Finding places that I feel comfortable has been hard for me. Home for me is anywhere where I can just be authentically myself. A house or where I’m staying is isn’t the biggest part. The biggest part of what makes a home to me is a place where I can feel safe. Where I don’t feel scared or feel like I can’t be authentically myself.

richard, vincent, & connie in boston

My partner Richard is one of the first people who I can be around and feel like I’m by myself (laughs). I’m an only child, I didn’t have a lot of friends growing up, I was and am a big geek, I played World of Warcraft and online roleplaying games, and I have always felt most comfortable when I’m completely by myself. It’s been interesting for me to find a partner who I can feel like I’m by myself when I’m around him. I don’t feel anxiety about being around another person, I feel fine. I feel okay still. I’m so grateful to have Vincent, my dog, in my life. There have been moments where I’m going through dark times or depression, and I wouldn’t even go outside if it hadn’t been for walking Vincent. That feeling of needing somebody who also needs me. A reason to go outside and walk and get out of my mind has been helpful for me in feeling at home wherever I am.

I’m hearing you talk a lot about safety, comfort, and being authentic. What does a space look like that makes you feel those ways?

I can tell you what it doesn’t look like. When I was growing up, I went through years of sexual abuse. Sleeping has been the biggest thing for me. The older I get the worse it is. You’d think I would be getting better, but I’m not. This past winter my partner and I were staying at my parents house, and their house is really small, so we were staying in the shed on a mattress. I couldn’t fucking sleep. I was shaking and crying and I couldn’t sleep. That’s the opposite of what a home is. It’s where I grew up, it’s where my family is, but it’s not a home for me because I don’t feel safe there.

Part of me feeling at home with Richard is is him not making me talk about what I’m feeling, but instead being like, hey do you want to go for a walk? I can know logically in my brain that I’m safe, I’m an adult now, I’m not an eight year old kid. I can know that but still feel scared and vulnerable. When I’m put back into a shitty situation, it makes me feel that same way again. Not being able to sleep was something I dealt with all through middle school and high school, every night. Crying and shaking, feeling scared, and feeling like I couldn’t tell anyone about it.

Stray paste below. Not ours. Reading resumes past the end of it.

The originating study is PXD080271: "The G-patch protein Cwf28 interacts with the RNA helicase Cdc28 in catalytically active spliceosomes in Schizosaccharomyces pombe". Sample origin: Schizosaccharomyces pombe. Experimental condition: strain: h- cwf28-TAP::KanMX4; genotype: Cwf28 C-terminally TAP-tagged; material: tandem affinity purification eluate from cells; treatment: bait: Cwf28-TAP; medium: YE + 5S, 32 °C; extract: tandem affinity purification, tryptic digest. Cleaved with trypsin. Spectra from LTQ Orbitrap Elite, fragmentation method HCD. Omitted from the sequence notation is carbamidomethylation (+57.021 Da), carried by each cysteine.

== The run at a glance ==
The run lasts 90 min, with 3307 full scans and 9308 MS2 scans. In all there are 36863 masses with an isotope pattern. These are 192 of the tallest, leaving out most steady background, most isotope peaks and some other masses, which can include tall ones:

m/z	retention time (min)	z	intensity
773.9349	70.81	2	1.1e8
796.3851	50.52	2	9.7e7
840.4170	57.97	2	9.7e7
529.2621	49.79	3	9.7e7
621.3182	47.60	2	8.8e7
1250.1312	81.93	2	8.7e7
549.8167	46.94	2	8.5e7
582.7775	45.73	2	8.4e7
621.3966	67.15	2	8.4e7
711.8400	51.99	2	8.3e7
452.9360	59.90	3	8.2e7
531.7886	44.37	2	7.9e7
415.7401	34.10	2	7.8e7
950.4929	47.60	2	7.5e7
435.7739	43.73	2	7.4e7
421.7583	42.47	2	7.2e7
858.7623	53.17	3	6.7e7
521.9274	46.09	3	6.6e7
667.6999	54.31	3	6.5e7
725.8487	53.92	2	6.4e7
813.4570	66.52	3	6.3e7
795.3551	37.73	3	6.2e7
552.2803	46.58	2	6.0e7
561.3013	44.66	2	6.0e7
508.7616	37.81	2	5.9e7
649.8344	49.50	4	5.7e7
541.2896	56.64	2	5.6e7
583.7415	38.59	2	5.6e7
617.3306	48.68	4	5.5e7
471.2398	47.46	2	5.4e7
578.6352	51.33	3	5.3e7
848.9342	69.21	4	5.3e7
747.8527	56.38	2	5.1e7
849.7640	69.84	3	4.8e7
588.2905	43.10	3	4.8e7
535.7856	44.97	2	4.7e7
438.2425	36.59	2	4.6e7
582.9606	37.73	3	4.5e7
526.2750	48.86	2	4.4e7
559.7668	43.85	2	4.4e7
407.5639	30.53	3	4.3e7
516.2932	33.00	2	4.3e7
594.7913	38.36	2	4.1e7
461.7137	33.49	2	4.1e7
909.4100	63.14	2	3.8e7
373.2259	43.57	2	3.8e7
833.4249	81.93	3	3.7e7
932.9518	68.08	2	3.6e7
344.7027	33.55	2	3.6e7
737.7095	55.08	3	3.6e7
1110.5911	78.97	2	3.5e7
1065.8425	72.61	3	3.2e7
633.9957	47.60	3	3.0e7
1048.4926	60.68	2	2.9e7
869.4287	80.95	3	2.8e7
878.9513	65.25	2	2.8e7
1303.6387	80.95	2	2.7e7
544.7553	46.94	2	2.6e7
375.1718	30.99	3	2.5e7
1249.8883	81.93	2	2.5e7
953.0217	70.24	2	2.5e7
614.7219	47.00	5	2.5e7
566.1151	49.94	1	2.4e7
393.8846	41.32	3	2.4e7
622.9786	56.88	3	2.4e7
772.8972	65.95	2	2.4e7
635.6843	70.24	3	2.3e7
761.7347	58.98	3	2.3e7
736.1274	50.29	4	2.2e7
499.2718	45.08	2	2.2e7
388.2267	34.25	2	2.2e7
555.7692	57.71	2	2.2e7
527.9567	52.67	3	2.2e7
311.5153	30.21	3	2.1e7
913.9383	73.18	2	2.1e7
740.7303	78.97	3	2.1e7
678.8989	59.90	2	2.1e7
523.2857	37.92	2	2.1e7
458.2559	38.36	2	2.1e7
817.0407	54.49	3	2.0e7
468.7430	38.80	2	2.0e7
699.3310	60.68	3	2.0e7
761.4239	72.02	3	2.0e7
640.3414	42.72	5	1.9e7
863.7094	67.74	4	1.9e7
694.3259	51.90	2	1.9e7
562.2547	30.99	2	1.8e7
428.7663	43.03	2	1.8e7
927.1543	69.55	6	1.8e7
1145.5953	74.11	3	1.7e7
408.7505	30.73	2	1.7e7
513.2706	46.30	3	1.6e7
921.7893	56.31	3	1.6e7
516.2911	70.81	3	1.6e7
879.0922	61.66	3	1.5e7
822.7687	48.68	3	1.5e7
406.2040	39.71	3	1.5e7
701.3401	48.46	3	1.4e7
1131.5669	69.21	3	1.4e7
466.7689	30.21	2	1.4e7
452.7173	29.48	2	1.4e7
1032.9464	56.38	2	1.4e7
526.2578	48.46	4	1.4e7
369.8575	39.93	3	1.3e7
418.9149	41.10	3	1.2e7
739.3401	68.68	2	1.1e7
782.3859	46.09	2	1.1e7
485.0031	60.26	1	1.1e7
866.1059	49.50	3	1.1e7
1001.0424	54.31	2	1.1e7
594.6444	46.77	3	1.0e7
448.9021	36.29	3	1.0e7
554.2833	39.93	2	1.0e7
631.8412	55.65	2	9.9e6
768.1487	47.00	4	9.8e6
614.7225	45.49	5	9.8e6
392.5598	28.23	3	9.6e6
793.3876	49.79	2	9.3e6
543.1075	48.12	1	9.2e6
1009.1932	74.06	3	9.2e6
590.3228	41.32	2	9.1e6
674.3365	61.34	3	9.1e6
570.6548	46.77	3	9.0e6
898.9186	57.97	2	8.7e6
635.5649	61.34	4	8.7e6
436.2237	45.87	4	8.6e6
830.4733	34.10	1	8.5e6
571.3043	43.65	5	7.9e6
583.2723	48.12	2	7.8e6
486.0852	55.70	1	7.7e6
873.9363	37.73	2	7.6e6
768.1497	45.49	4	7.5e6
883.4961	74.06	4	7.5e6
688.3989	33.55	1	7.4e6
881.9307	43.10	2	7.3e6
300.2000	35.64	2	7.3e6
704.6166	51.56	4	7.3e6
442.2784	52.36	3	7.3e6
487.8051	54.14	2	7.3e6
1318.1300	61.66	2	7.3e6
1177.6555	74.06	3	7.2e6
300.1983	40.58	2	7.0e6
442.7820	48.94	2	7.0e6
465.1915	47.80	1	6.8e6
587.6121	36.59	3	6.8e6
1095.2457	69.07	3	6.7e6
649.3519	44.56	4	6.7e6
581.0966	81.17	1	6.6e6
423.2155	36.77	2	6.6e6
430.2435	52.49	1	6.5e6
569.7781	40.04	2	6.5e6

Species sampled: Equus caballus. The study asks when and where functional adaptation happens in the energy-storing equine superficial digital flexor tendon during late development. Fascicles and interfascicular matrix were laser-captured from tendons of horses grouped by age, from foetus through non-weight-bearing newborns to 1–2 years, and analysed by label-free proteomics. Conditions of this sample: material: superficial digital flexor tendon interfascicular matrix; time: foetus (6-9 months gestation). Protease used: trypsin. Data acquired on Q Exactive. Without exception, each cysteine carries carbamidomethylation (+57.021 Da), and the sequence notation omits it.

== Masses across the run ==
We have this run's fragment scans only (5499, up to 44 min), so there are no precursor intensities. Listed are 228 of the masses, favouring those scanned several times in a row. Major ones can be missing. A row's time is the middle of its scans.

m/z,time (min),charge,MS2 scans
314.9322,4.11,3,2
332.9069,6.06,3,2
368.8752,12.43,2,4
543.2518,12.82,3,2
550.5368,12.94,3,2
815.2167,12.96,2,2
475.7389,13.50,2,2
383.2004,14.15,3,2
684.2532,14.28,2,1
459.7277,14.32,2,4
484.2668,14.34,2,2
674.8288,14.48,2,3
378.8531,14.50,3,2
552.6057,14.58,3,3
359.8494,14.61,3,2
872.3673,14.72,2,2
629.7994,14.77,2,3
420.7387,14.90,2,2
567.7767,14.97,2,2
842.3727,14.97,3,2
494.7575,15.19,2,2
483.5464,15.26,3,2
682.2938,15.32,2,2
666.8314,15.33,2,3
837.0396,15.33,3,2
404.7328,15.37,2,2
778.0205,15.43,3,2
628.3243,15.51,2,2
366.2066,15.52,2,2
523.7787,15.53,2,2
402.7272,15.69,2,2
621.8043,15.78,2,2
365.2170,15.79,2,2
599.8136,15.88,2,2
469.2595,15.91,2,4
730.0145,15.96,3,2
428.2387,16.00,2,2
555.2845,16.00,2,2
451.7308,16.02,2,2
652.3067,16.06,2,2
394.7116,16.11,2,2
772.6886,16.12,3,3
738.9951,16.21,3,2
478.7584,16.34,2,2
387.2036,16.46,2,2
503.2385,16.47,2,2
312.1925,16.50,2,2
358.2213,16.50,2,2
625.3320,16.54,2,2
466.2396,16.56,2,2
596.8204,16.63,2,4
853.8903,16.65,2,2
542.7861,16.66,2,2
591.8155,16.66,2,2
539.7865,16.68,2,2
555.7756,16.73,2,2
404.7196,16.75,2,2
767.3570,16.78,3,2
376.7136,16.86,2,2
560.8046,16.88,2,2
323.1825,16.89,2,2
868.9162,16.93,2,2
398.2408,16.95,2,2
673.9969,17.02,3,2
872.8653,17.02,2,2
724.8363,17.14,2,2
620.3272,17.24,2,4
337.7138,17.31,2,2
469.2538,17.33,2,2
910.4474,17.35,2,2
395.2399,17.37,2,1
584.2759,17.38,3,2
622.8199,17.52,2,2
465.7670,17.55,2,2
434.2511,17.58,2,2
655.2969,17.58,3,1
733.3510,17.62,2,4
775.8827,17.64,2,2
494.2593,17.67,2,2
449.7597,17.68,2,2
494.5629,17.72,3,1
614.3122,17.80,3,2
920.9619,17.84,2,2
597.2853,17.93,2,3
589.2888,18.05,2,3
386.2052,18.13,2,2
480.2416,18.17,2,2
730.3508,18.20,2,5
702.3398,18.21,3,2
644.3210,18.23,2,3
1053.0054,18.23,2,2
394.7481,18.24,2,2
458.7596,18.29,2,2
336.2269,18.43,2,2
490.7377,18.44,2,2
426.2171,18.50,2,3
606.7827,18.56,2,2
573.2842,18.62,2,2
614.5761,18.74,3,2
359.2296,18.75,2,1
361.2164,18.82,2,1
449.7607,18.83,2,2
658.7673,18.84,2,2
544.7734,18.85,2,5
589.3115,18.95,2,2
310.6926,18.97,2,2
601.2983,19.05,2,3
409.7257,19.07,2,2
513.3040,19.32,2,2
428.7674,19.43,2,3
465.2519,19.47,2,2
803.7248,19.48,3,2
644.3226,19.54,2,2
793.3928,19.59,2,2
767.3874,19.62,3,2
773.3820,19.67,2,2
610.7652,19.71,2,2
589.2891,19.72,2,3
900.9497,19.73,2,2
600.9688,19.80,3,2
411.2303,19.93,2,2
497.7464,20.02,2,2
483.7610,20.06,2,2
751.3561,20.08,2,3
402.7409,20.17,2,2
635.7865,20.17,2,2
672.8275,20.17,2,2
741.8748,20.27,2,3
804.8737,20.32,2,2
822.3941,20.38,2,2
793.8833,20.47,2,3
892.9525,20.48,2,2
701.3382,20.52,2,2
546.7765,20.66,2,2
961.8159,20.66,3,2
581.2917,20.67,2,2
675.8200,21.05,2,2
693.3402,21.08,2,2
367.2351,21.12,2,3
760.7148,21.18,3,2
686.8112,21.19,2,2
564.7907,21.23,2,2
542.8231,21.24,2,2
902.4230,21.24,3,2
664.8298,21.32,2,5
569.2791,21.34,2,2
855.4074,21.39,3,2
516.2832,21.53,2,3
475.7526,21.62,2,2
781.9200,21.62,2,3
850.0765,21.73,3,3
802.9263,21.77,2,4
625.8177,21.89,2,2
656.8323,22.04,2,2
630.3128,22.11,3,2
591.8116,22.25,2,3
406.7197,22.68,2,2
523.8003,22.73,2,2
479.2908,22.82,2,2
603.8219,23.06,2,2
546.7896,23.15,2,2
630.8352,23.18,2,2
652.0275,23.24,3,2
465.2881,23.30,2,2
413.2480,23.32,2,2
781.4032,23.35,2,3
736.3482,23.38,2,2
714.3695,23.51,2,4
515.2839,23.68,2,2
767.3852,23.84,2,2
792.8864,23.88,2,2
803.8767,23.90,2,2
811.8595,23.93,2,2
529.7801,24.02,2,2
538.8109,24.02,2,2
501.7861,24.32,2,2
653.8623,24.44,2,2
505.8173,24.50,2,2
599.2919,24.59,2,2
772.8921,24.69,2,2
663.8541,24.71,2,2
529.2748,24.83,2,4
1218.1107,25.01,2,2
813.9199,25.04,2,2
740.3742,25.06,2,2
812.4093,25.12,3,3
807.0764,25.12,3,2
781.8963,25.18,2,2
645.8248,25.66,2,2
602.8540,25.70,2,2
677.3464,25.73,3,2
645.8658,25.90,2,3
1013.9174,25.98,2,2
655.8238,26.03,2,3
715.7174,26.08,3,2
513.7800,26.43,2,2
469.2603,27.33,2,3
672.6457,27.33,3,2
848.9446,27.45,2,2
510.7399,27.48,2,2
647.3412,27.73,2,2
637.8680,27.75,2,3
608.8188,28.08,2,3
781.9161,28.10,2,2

13062108_3110190079031_6905288917414313416_n.jpgWhen I’m somewhere I feel safe, it’s so easy for me to fall asleep. Anybody who hasn’t gone through that might not think about what a beautiful thing it is to be able to fall asleep and not feel like something horrible is going to happen to you. For me personally that’s like one of the biggest thing about what home looks like. I can fall asleep and be vulnerable and it’s gonna be okay.

Sounds like a lot of what you’re seeking in home is sanctuary and healing from trauma. I’m really glad you have Richard and Vincent wherever you go.

I mean Vincent’s basically useless as a protection dog (laughs) but the healing part is real.

I know you’re in a transition of moving back to your home state of North Carolina after several years in Boston. It sounds like the place is secondary to the other things that make up home for you. When you picture your life either in the near or distant future, what is your home like?

In some ways my home’s gonna stay the same because my home is wherever I am, and where I feel safe. Now it’s wherever my partner is and wherever Vincent is too. Richard and I want to buy a house in North Carolina. I’m gonna finally have a place where I don’t have to worry about stuff anymore. I don’t have to worry about strangers walking into my house because I don’t own it, I don’t have to worry about where I’m gonna live the next month or the next year, I’m not gonna have to worry about getting kicked out of where I’ve made my home. That’s the next level of feeling safe and having even less anxiety about being at home because it’ll be a place that I own.

The one question I’m asking everyone is, in what ways are you making and seeking home and in what ways have you found home?

I think you can live in a place without it necessarily being your home. Part of finding home is finding a space where you can be yourself, and finding people you can be yourself around. When we stayed at my parents’ house in North Carolina last winter, I remember thinking, I can’t wait to go home. Part of finding a home is finding other places where you can feel safe and supported and feel like you can be authentically yourself without having anxiety about it. When we first moved here, part of making this into a home was trying to find other people that we could really connect with.